PTSD (post-traumatic stress disorder) is an anxiety disorder that develops in some people after witnessing or experiencing an event that caused or threatened serious harm or death. Sleep problems, irritability, anger, recurrent dreams about the trauma, intense reactions to trauma reminders, relationship problems, and isolation are all symptoms of PTSD. Some people may recover in months, while others may take years.
Many people suffer in silence from PTSD worldwide. The 27th of June has been designated as PTSD Awareness Day to educate the public and assist those affected – which is an excellent opportunity to discuss the disorder with family and friends and learn more about how it affects those around us.
Post-traumatic stress disorder (PTSD) symptoms
Someone with PTSD may have nightmares and flashbacks about the traumatic event and feelings of isolation, irritability, and guilt. They may also have sleep issues, such as insomnia and trouble concentrating. Some of the other symptoms of PTSD include-
- Experiencing some of the events that occurred.
- Vivid flashbacks (feeling like the trauma is happening right now).
- Physical sensations such as pain, sweating, nausea, or trembling, intrusive thoughts or images, nightmares, intense distress at real or symbolic reminders of the trauma
- Irritability or aggressive behavior.
- Finding it difficult to concentrate on simple or everyday tasks, including panicking when reminded of the trauma.
- Being easily upset or angry, extreme alertness, also known as ‘hypervigilance.’
- Disturbed sleep or a lack of sleep, irritability, or aggressive behavior.
- Being jumpy or easily startled
- Feeling compelled to keep busy to avoid anything that reminds of the trauma
- Being emotionally numb or cut off from one’s feelings and being unable to recall details of what happened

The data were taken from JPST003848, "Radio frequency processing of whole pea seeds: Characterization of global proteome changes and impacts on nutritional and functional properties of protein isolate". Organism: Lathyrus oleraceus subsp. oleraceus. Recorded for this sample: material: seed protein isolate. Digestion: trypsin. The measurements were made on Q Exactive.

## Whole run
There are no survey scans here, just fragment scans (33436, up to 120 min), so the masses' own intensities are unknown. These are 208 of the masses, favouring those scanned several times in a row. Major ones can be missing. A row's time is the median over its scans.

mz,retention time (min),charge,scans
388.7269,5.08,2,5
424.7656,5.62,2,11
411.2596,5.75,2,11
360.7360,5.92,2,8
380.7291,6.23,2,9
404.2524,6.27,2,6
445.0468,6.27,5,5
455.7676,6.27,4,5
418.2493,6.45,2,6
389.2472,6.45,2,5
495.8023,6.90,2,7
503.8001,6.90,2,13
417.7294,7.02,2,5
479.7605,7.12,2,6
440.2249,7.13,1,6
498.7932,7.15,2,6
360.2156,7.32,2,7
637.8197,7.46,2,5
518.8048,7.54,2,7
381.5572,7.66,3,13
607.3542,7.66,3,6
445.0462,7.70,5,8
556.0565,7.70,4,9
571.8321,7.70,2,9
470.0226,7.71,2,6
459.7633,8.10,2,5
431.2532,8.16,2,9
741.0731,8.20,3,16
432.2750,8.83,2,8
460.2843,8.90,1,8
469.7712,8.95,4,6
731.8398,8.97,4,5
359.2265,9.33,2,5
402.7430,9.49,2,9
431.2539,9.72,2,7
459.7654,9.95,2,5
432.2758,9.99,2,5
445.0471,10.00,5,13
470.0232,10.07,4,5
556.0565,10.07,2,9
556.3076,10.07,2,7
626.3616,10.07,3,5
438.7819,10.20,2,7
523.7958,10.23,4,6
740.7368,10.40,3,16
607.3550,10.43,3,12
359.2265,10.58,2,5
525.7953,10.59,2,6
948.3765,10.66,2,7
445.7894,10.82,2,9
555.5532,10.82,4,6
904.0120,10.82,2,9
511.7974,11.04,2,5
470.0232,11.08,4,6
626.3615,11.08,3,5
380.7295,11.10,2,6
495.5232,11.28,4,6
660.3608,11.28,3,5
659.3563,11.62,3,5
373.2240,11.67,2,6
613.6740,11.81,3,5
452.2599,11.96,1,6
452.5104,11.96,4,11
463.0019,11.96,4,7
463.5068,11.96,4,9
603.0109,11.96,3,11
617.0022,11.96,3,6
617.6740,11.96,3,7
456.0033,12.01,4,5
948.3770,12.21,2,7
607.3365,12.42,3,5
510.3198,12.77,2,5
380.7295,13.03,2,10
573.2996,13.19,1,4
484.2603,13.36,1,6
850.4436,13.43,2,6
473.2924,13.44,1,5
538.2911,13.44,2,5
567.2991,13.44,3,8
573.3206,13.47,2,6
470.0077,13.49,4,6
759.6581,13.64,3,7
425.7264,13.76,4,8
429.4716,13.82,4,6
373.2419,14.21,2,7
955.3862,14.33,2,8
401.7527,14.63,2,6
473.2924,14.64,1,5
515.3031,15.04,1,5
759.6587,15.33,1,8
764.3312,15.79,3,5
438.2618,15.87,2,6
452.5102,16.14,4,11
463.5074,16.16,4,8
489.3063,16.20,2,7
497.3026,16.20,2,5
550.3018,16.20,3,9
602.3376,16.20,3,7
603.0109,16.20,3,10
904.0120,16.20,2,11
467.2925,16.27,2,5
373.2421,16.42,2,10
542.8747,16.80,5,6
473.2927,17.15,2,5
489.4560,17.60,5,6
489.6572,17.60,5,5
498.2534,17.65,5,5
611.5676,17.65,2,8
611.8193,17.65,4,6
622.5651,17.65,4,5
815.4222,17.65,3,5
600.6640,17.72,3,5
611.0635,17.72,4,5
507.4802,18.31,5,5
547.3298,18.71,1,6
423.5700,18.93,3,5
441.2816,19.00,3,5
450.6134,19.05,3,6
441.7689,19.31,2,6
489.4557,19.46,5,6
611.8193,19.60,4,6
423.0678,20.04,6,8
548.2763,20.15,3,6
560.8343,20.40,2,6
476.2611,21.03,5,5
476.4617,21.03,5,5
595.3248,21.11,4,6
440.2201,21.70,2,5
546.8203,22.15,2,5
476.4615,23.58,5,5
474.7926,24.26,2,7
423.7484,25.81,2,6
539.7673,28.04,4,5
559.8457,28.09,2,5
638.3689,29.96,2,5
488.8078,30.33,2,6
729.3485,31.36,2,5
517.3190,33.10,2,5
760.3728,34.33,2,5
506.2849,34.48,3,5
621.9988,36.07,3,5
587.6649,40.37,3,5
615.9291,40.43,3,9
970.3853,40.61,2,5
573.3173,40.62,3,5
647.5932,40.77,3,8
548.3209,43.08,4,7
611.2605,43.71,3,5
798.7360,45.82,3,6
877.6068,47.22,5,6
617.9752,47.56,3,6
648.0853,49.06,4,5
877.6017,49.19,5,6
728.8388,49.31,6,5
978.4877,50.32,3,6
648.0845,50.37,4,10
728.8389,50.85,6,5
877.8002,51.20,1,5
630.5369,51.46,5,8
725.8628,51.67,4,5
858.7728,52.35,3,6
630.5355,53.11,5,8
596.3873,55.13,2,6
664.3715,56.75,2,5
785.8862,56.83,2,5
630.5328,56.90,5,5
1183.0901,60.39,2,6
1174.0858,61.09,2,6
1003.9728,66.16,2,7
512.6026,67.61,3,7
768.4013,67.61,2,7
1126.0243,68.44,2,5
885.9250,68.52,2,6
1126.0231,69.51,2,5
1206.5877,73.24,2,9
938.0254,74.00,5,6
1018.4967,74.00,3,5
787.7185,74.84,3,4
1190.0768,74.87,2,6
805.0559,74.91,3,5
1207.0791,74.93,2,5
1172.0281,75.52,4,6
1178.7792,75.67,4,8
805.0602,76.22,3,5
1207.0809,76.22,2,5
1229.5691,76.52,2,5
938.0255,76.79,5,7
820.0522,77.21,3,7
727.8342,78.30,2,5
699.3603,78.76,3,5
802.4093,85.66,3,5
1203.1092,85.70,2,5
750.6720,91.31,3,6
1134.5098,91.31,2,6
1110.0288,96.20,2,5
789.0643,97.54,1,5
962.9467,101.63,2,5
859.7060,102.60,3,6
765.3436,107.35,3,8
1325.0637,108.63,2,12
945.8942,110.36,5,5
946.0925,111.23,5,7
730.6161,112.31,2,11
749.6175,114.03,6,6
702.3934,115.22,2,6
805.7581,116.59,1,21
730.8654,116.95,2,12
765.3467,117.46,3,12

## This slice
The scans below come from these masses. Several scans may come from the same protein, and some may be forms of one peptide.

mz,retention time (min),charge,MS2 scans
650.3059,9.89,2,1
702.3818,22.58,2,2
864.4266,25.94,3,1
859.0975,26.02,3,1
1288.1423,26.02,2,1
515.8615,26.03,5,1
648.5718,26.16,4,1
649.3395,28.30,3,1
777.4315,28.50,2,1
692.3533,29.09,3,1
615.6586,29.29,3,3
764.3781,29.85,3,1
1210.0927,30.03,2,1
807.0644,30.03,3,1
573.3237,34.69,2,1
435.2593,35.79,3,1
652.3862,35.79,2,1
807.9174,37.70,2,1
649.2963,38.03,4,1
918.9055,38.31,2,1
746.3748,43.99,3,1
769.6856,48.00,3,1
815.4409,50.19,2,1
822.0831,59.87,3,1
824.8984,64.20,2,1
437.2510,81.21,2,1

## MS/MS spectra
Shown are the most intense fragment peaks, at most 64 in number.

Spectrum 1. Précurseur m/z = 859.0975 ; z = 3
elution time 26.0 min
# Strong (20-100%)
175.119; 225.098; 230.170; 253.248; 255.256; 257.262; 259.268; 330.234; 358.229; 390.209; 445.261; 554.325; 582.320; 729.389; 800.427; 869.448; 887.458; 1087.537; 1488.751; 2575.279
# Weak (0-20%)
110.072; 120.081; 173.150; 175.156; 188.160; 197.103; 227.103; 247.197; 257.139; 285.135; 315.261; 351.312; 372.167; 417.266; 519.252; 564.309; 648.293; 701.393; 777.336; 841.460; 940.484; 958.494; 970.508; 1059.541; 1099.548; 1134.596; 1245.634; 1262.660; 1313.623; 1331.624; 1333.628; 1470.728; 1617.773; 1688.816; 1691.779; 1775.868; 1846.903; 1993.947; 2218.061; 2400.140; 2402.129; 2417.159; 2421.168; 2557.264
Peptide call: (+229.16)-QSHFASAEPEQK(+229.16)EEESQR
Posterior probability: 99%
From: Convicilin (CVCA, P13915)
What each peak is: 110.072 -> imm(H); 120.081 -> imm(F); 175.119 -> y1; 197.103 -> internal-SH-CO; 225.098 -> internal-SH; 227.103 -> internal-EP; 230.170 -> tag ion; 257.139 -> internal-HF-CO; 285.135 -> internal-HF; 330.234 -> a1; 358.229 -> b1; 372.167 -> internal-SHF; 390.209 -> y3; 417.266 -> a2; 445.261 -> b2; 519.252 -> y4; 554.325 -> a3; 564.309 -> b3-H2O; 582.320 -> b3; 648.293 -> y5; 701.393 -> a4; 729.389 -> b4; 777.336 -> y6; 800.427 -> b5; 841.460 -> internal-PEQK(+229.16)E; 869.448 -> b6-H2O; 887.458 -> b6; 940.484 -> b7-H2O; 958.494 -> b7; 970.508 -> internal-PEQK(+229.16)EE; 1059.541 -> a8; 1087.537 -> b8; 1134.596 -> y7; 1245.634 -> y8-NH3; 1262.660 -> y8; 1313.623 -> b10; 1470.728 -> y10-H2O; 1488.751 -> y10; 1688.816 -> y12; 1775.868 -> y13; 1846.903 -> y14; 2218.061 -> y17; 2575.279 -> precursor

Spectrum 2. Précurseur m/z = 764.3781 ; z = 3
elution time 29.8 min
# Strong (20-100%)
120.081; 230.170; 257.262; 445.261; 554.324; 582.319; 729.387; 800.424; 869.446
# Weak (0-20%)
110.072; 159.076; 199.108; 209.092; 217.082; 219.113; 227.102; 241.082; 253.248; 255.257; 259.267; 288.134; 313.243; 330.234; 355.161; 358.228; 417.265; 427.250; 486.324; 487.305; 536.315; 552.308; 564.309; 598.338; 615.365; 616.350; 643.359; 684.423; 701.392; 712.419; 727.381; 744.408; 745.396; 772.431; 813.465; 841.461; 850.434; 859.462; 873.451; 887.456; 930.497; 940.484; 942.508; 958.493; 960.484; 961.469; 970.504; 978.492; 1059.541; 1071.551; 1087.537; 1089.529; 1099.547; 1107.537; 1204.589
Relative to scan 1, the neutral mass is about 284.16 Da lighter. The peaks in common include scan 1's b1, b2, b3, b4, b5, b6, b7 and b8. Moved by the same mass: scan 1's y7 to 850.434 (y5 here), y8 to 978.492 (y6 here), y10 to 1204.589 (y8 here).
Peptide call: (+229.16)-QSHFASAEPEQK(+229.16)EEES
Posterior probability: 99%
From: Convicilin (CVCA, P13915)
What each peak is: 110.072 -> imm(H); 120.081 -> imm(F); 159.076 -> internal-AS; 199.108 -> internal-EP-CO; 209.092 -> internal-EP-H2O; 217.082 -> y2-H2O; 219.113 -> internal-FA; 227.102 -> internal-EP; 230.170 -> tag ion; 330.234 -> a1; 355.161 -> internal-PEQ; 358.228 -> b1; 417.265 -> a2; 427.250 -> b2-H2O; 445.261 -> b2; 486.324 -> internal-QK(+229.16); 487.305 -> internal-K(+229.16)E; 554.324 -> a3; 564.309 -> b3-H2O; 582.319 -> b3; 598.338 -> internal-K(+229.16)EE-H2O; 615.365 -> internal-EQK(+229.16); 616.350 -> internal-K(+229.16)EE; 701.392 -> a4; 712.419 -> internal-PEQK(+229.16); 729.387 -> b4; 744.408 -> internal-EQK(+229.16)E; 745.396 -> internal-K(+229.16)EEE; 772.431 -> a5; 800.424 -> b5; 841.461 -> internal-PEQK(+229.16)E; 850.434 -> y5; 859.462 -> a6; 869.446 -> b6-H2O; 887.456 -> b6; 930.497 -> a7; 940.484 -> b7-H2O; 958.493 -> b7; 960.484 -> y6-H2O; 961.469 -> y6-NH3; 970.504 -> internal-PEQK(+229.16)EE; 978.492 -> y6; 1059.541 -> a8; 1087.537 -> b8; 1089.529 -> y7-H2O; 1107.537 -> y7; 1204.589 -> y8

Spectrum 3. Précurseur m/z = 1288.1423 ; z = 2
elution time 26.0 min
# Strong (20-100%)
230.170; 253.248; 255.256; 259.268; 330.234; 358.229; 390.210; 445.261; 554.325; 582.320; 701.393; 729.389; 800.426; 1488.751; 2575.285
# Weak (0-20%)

- Feeling physically numb or disconnected, unable to express affection, and engaging in self-destructive or reckless behavior
While everyone deals with PTSD in their way, there are four main types of symptoms to look out for.
- When reminded of the traumatic event, one may have intrusive memories, flashbacks, nightmares, or intense mental or physical reactions.
- Avoidance and numbing, such as avoiding anything that reminds them of the traumatic event. Losing interest in activities and life in general, feeling emotionally numb and detached from others, and a sense of a limited future.
- Sleep disturbances, irritability, hypervigilance, jumpy or easily startled, angry outbursts, and aggressive, self-destructive, or reckless behavior are all hyperarousal symptoms.
- Feelings of alienation and isolation, difficulty concentrating or remembering, depression and hopelessness, mistrust and betrayal, guilt, shame, or self-blame are all negative thoughts and mood changes.
What is complex post-traumatic stress disorder (post-traumatic stress disorder)?
People exposed to traumatic situations regularly, such as severe neglect, abuse, or violence, can be diagnosed with complex PTSD. Symptoms of complex PTSD are similar to those of PTSD, but they appear years after the event. If the trauma occurs early in life, it is usually more severe, as it can have a negative impact on a child’s development.
Other mental health issues, such as PTSD
Anxiety disorders, dissociative disorders (depression), suicidal thoughts, and self-harm are common mental health issues in people with PTSD.
Flashbacks and PTSD
A flashback is a vivid experience in which you relive or feel like you are experiencing some aspects of a traumatic event. Flashbacks can feel like watching a video of what happened, but they don’t always involve seeing images or reliving events from beginning to end. You could have any of the following symptoms:
- Noticing sounds, smells, or tastes connected to the trauma.
- Feeling physical sensations, such as pain or pressure
- Experiencing emotions that you felt during the trauma seeing full or partial images of what happened
You may notice that certain places, people, or situations can cause you to have flashbacks, which could be because they remind you of the trauma in some way. You might also notice that flashbacks occur at random. Flashbacks can last a few seconds or as long as several hours or days.
How can Teleconsultation help with PTSD?
Tele-medicine makes mental health services more accessible as it helps patients avoid stigma and get treatment from the privacy of home. Digital healthcare app like Gigadocs address different mental health problems typically anxiety, depression with telemedicine efficiently and effectively.
Anxiety, phobia, depression, mass hysteria, paranoia, hoarding, posttraumatic stress disorder (PTSD), economic burden, and financial losses have all been linked to COVID-19. The pandemic has also made us lose someone very near and dear. If you or anyone you know are facing any PTSD symptoms, don’t hesitate to consult with the best healthcare practitioners from the comfort and the privacy of your home for PTSD symptoms.
To book a specialist, download the Gigadocs App from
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